Man of Steel's trailer doesn't feature much action. We get a short montage of urban explosions—spaceships lighting cities on fire, skyscrapers crumbling down—but it feels like they're obligatory, as if to assure the audience that they'll get their fix. But again, the action at the end of the trailer looks to be secondary to the overarching bildungsroman that chronicles Clark Kent's self-actualization as a superhero. This isn't necessarily to the film's fault, but it doesn't satisfy industry standards for a fiery fray quite as well as Iron Man 3.
Advantage: Iron Man 3
We might counter, however, that Man of Steel has a much better action-flick director at its helm. Zack Snyder has 300 and Dawn of the Dead to his name, so he's helped set something of a gold standard for gore in Hollywood. Both titles are a little more surreal than Man of Steel promises to be, but Snyder also directed Watchmen, so he also knows his way around a good superhero movie.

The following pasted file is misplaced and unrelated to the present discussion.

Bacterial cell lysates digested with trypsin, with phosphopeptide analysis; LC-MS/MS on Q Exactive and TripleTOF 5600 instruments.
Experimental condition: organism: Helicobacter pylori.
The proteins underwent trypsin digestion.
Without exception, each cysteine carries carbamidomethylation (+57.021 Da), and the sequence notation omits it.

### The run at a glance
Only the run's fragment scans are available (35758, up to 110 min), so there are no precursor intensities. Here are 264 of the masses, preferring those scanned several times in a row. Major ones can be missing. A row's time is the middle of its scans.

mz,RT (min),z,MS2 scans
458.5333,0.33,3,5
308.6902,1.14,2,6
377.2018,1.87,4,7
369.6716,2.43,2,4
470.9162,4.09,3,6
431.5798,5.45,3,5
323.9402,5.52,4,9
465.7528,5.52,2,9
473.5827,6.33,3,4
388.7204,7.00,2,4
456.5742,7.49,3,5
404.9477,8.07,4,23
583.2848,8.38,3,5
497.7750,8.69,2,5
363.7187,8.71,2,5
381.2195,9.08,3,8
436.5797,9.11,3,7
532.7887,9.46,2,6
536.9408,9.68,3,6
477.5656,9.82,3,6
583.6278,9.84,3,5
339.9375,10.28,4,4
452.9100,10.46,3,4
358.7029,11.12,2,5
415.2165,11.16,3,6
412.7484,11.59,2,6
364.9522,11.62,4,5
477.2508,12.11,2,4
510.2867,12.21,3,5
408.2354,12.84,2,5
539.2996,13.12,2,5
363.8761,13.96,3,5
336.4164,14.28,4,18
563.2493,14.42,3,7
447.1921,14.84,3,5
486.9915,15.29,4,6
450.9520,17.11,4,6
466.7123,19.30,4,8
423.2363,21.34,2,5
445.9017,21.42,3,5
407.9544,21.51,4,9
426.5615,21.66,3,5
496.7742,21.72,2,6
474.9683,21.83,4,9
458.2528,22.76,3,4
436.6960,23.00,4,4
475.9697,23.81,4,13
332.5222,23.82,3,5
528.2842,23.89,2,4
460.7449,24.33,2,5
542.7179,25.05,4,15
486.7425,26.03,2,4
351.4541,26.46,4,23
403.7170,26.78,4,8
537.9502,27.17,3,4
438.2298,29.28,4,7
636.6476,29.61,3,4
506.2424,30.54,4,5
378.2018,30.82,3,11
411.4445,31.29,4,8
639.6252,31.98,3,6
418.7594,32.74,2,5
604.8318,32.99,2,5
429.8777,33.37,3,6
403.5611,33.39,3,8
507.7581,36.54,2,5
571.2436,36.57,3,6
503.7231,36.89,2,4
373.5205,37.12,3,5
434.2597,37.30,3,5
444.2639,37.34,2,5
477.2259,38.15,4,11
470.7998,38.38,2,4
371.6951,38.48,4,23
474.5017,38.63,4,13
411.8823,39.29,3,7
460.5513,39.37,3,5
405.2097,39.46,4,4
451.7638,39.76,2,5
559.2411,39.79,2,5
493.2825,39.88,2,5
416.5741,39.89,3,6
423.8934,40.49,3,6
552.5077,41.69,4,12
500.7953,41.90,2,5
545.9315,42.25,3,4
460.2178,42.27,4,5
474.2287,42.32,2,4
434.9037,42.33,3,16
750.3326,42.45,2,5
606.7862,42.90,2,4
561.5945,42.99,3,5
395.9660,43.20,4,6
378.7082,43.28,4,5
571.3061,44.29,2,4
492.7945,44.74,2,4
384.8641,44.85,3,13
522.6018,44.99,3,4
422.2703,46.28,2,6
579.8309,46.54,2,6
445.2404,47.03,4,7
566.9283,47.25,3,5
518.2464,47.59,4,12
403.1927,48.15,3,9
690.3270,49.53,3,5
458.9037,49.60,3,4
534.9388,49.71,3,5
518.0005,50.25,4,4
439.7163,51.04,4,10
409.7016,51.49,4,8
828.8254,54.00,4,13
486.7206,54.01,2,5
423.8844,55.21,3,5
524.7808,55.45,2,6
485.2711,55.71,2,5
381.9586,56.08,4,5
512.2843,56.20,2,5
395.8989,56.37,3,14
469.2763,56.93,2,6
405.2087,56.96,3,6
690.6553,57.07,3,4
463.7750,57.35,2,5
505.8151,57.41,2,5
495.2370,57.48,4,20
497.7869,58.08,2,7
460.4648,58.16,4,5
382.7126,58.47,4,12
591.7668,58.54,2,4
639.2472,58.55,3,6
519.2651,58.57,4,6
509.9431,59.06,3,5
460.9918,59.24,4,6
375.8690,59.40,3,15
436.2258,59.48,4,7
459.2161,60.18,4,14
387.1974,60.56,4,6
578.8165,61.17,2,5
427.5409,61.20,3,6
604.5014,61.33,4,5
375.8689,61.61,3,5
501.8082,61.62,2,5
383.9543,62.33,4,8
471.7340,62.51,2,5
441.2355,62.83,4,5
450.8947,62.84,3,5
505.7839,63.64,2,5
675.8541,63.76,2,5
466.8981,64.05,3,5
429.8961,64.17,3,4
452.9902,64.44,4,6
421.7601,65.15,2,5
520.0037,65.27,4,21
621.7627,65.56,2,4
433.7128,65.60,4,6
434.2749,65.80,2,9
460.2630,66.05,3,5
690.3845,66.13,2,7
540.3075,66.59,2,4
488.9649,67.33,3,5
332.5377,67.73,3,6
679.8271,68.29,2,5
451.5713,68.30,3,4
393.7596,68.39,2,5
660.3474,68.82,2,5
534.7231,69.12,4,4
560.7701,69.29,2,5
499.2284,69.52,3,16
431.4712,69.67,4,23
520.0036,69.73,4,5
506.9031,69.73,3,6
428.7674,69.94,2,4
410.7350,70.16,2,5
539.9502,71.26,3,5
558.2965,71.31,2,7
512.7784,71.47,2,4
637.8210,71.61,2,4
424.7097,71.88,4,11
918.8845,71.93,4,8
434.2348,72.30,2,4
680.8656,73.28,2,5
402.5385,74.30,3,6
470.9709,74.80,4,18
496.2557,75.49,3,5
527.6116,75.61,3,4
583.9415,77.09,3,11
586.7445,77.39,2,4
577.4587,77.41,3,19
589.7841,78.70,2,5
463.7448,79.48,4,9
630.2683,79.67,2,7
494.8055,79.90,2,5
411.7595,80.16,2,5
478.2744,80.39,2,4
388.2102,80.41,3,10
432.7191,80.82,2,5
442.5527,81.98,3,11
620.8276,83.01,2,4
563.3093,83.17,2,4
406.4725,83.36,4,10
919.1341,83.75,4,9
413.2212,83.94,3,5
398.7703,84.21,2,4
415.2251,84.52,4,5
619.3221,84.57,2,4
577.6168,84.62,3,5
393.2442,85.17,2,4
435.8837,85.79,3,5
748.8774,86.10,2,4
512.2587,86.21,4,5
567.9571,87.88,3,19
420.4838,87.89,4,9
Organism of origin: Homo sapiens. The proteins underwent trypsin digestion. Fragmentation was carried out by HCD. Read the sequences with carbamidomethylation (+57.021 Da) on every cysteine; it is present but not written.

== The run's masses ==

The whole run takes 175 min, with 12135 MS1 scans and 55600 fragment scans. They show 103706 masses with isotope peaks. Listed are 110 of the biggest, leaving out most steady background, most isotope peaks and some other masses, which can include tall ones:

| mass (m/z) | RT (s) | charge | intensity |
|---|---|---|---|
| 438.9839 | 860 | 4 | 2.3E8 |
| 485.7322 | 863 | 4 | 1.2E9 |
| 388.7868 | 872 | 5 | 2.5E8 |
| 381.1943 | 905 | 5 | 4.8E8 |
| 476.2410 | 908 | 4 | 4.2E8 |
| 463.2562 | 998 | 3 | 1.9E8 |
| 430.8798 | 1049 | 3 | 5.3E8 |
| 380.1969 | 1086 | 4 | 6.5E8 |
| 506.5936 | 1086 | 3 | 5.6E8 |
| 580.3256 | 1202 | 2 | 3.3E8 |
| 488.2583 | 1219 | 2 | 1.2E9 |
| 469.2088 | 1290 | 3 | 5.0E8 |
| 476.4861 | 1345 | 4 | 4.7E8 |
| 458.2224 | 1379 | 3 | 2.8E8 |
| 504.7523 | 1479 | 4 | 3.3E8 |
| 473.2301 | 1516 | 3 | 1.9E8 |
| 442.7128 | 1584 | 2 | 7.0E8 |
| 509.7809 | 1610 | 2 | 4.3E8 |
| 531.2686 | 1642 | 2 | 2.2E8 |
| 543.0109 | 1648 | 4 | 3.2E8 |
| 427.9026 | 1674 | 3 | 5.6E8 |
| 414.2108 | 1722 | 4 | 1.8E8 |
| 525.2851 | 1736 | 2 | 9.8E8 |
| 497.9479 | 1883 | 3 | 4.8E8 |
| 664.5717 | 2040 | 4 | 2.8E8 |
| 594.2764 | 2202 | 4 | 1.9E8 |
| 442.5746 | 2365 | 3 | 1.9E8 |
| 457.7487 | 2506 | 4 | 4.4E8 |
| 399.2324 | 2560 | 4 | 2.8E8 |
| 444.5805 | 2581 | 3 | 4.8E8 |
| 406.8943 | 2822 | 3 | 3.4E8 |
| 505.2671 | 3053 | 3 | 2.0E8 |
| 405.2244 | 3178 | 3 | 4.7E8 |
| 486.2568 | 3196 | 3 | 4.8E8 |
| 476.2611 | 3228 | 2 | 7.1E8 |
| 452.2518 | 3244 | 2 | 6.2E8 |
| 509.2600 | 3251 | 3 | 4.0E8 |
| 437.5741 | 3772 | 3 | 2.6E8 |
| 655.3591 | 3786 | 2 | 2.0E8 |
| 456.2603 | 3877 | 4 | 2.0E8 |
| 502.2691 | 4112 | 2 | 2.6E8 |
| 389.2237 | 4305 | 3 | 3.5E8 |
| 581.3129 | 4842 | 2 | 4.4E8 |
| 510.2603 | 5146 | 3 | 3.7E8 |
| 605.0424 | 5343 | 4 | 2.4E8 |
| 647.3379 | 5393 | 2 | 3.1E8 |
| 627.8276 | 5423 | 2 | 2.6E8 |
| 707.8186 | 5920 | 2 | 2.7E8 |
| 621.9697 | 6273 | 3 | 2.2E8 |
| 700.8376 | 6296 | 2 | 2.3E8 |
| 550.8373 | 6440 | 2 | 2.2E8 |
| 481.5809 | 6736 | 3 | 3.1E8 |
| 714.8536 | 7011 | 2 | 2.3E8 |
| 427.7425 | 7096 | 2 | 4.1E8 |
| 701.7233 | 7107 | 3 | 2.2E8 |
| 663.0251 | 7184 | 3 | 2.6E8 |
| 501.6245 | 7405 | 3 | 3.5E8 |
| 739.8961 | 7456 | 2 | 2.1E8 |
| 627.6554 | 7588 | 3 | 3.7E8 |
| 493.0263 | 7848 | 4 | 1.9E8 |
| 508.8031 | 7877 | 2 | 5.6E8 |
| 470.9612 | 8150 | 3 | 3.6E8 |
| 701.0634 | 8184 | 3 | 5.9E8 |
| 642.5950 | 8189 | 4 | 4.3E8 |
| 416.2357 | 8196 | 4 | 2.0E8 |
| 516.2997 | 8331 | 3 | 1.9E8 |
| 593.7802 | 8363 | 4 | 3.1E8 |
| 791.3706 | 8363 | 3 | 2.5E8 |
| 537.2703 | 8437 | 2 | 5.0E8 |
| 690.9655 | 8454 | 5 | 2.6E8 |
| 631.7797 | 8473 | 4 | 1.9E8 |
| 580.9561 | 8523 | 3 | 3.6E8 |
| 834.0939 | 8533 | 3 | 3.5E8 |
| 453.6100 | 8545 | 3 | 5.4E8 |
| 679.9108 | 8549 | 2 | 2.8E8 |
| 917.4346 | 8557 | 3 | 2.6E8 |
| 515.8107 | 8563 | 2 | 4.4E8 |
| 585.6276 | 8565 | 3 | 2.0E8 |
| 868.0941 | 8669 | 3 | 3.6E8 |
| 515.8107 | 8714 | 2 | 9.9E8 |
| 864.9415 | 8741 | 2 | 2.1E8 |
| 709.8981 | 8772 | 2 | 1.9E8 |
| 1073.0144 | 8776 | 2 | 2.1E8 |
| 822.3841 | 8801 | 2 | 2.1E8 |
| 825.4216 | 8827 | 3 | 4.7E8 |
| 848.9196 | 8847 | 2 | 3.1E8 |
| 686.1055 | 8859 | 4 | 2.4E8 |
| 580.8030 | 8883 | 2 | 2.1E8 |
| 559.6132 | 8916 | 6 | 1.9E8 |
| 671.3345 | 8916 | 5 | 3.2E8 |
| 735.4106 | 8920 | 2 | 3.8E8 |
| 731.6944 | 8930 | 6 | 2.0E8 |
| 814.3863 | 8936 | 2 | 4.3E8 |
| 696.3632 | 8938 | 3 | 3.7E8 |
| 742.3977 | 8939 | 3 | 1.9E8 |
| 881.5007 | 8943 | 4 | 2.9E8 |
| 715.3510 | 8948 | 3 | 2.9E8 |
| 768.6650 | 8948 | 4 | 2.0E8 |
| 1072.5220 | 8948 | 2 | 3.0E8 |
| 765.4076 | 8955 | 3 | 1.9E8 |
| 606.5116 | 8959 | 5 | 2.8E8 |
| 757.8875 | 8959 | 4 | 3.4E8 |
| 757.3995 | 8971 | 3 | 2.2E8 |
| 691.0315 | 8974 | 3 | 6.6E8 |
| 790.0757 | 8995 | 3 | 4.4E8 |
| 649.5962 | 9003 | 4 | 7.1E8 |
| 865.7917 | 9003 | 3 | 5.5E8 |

Iron Man 3 is only Shane Black's second-ever directing credit. The first was in 2005 for another film starring Robert Downey Jr., Kiss Kiss Bang Bang, so at least he's got experience with his star actor. Another point in his favor is that he also penned the screenplay for Iron Man 3, so he can probably adhere more faithfully to it than anyone else. Still, given his credentials (or lack thereof), Black is a total wildcard.
Advantage: Man of Steel
It's very rare that any action-film franchise can make it to its third installment without getting at least a little stale, and Iron Man 3 is no exception. It has its saving graces, but Man of Steel is fresh in more ways than one: not only is it a new story for us to invest in, but its treatment looks unconventionally subtle and ultimately pretty poignant.
Winner: Man of Steel